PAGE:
Let's start with the camping. Only a minority of us did it, and my campsite was located in a small field behind a bar that was often noisy late into the night, when I was trying to rest and preserve my European jetlag remedy of inverted sleeping schedule. Still, I love sleeping cocooned in a tent, and going through the routines of camping and spending time alone there was a good counterpoint to DebConf. I generally find myself retreating for a day or two in the middle of a week-long conference, burnt out with social interactions. That didn't happen this time. I need to find way to camp at future DebConfs.

(Also special shout out to wonderful people who lent me a warmer sleeping bag, and bought me a pillow while on a trip to town! Upgraded my first backpacking in Europe experience's comfort level a lot!)

The next perfect thing for me were the talks I gave at DebConf. I always enjoy presenting at DebConf, and barely remember when I'd get nervous doing it. But I really felt comfortable giving these talks in a way I've not before. I'm pleased with how the Debian Cosmology talk turned out; I'd worried it would be a downer talk, or too light, or not well received, and none of those problems surfaced.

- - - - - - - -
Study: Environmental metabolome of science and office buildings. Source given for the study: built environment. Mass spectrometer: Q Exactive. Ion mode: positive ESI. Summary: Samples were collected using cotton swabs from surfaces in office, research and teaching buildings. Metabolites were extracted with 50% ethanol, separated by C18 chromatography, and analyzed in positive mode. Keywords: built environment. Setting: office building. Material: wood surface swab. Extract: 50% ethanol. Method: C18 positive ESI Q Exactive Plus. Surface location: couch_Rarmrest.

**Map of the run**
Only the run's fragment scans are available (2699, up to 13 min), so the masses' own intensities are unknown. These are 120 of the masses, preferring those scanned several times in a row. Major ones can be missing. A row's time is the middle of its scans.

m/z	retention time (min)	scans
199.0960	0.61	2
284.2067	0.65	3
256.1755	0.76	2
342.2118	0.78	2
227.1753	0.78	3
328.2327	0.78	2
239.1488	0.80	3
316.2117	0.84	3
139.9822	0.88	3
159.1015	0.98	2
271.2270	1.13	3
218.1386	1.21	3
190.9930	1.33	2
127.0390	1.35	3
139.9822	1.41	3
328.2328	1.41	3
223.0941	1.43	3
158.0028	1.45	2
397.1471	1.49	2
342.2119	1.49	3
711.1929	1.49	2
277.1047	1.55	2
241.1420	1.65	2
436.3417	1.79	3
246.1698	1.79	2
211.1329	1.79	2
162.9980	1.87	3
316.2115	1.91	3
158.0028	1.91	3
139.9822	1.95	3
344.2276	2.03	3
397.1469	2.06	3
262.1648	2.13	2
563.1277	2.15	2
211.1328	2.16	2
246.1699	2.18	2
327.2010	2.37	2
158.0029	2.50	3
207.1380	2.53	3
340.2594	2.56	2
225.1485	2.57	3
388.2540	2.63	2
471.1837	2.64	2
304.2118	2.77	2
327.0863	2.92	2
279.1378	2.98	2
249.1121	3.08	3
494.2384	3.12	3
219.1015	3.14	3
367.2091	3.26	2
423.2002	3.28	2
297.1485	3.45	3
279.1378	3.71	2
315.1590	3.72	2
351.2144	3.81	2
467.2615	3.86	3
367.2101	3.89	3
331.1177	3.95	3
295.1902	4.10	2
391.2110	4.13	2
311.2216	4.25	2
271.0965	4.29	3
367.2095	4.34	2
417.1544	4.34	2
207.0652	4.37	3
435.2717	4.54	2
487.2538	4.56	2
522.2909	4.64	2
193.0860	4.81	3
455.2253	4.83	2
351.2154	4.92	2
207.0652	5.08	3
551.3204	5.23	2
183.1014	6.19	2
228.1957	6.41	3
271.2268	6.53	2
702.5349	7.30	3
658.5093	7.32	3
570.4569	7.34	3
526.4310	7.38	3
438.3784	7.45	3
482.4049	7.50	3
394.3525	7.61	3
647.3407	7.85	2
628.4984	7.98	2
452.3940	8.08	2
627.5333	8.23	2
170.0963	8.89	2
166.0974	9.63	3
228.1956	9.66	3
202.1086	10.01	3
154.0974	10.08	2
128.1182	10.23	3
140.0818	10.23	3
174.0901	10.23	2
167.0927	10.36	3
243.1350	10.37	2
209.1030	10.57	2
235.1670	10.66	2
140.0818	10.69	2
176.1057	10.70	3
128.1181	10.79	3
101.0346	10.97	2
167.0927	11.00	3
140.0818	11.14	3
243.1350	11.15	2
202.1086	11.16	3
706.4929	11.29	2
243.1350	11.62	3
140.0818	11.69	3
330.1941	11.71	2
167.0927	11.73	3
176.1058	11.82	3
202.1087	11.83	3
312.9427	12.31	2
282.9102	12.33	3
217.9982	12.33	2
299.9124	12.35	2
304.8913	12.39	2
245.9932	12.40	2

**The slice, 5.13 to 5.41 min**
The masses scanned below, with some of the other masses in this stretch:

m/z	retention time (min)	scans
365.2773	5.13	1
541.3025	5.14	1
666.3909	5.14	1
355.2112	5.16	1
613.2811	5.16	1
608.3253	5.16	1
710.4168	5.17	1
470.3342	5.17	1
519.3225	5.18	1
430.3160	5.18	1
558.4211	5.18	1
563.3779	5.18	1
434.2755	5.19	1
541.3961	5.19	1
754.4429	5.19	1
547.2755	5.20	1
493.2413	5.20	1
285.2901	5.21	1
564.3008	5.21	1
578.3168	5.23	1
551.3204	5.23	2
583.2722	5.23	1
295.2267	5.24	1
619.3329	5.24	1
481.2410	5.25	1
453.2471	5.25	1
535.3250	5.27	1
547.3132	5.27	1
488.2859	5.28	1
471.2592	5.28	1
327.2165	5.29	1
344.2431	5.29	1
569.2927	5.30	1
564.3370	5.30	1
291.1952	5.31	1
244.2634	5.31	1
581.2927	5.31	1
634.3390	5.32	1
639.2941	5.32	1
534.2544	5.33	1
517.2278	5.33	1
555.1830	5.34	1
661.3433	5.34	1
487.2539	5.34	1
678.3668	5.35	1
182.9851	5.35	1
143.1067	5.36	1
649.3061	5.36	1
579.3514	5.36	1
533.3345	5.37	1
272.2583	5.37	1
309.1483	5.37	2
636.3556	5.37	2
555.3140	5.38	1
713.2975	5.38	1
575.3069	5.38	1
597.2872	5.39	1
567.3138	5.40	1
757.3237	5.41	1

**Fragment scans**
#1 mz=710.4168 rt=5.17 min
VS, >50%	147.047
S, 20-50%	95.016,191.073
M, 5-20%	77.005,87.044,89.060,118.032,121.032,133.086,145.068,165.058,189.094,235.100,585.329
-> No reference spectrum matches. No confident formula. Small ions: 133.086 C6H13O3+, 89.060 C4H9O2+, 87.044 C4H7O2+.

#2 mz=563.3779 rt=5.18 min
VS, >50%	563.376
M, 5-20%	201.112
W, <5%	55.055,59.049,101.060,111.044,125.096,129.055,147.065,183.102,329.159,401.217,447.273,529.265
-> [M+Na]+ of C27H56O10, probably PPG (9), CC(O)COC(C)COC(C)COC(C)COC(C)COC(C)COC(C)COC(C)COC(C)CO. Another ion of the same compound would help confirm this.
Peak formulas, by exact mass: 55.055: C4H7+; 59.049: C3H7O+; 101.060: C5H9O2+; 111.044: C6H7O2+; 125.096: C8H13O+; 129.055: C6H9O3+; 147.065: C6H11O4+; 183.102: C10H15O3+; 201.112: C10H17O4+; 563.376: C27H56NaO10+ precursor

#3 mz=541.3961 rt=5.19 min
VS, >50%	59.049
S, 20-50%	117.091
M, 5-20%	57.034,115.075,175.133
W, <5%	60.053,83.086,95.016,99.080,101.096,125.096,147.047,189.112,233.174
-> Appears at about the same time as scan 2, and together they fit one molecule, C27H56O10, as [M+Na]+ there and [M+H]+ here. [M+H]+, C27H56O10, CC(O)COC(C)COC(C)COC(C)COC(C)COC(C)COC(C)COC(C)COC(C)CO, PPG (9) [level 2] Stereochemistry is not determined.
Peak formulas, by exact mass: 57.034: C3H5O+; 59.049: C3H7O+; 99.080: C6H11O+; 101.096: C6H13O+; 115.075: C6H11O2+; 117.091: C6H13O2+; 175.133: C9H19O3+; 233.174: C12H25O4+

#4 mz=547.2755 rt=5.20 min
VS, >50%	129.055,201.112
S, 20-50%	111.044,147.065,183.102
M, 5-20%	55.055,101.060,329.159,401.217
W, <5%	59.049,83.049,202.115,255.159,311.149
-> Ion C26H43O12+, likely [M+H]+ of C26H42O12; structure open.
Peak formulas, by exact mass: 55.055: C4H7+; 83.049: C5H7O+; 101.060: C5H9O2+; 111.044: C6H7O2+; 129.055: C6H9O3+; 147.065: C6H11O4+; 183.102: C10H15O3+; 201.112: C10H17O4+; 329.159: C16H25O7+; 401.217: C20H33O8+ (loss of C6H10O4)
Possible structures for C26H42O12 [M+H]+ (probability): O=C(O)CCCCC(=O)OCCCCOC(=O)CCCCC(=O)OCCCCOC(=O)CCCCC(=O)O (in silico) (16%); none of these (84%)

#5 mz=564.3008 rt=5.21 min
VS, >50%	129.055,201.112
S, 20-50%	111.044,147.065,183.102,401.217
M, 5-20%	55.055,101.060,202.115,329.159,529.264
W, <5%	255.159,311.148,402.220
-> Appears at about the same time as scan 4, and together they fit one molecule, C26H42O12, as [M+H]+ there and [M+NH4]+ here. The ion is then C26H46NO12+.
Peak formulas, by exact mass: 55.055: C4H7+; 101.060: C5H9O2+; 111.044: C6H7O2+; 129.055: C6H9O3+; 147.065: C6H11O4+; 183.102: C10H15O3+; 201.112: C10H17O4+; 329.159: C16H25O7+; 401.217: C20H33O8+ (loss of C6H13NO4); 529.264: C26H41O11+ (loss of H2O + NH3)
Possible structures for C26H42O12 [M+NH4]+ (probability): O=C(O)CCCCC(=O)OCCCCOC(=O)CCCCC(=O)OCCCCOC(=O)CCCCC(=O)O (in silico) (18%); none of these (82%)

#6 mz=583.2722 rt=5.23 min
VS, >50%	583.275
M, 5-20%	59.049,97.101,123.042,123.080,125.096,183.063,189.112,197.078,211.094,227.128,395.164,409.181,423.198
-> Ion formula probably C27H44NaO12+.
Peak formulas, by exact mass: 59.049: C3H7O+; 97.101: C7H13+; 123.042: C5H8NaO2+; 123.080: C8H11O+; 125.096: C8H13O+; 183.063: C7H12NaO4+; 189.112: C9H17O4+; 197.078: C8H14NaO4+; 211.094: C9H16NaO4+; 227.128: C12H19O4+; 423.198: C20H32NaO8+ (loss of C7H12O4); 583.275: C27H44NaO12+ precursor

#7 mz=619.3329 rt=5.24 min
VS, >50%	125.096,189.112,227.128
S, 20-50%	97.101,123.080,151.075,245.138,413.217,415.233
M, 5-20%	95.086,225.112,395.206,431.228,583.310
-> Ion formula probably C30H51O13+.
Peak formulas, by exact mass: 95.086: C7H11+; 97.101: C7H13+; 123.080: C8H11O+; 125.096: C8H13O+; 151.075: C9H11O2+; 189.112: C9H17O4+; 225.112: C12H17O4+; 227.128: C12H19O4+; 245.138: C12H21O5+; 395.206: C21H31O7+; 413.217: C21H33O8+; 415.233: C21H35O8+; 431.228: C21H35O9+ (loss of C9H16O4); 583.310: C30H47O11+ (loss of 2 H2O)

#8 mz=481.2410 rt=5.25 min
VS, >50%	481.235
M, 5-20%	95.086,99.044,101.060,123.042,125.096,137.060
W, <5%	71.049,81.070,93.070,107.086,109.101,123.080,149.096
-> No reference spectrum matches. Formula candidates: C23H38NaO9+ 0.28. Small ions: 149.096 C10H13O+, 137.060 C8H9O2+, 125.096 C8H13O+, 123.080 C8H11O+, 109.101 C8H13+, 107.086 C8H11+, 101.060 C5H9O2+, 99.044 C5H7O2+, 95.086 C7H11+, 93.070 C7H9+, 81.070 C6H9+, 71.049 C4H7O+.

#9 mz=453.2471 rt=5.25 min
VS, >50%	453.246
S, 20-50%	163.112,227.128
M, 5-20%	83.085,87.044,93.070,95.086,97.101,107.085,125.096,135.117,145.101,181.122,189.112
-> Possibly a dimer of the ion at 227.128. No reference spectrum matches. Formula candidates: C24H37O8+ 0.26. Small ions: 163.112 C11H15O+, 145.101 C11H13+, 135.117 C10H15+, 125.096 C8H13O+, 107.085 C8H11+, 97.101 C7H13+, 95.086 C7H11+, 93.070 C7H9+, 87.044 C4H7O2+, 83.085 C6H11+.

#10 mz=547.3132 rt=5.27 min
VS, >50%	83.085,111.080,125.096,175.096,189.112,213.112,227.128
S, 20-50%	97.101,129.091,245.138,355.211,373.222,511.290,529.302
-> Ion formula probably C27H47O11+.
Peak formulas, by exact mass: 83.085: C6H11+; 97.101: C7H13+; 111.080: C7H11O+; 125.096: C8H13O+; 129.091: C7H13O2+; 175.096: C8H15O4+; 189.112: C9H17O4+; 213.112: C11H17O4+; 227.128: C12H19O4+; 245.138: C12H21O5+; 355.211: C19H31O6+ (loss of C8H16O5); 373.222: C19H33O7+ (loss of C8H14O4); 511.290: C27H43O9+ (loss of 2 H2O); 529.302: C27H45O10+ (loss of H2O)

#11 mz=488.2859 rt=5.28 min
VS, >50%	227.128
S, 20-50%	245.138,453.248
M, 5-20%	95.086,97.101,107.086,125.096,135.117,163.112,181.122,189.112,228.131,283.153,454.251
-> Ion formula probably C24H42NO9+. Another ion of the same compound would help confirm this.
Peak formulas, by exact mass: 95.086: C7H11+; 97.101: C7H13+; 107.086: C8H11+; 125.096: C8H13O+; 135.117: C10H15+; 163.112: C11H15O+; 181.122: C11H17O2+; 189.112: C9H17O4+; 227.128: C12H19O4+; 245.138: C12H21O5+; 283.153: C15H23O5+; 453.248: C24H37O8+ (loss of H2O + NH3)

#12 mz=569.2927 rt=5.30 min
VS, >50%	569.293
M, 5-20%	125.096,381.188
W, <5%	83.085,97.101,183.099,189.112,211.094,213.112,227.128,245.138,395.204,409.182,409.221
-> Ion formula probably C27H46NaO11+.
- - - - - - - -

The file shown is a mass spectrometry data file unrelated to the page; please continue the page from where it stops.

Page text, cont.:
I was especially happy with my dh_busfactor session, which I prepared for all of 10 minutes and was structured entirely to benefit me by talking over my thoughts and getting feedback, and in which I probably drove the camerapeople crazy running my own mic into the audience. Despite all that, I think it succeeded being interesting for the participants as well as for me. Hope to follow up on it soon..

But beyond the two talks I submitted, there were a series of ad-hoc scheduled talks. It seemed that every day I spent at least an hour discussing something I'm deeply involved in. This started with the Ikiwiki bof, and then there was an epic series of (unrecorded) BoFs about git stuff, which basically turned into an unofficial git track at DebConf. Much, much discussion of git-annex and other things I'm involved in.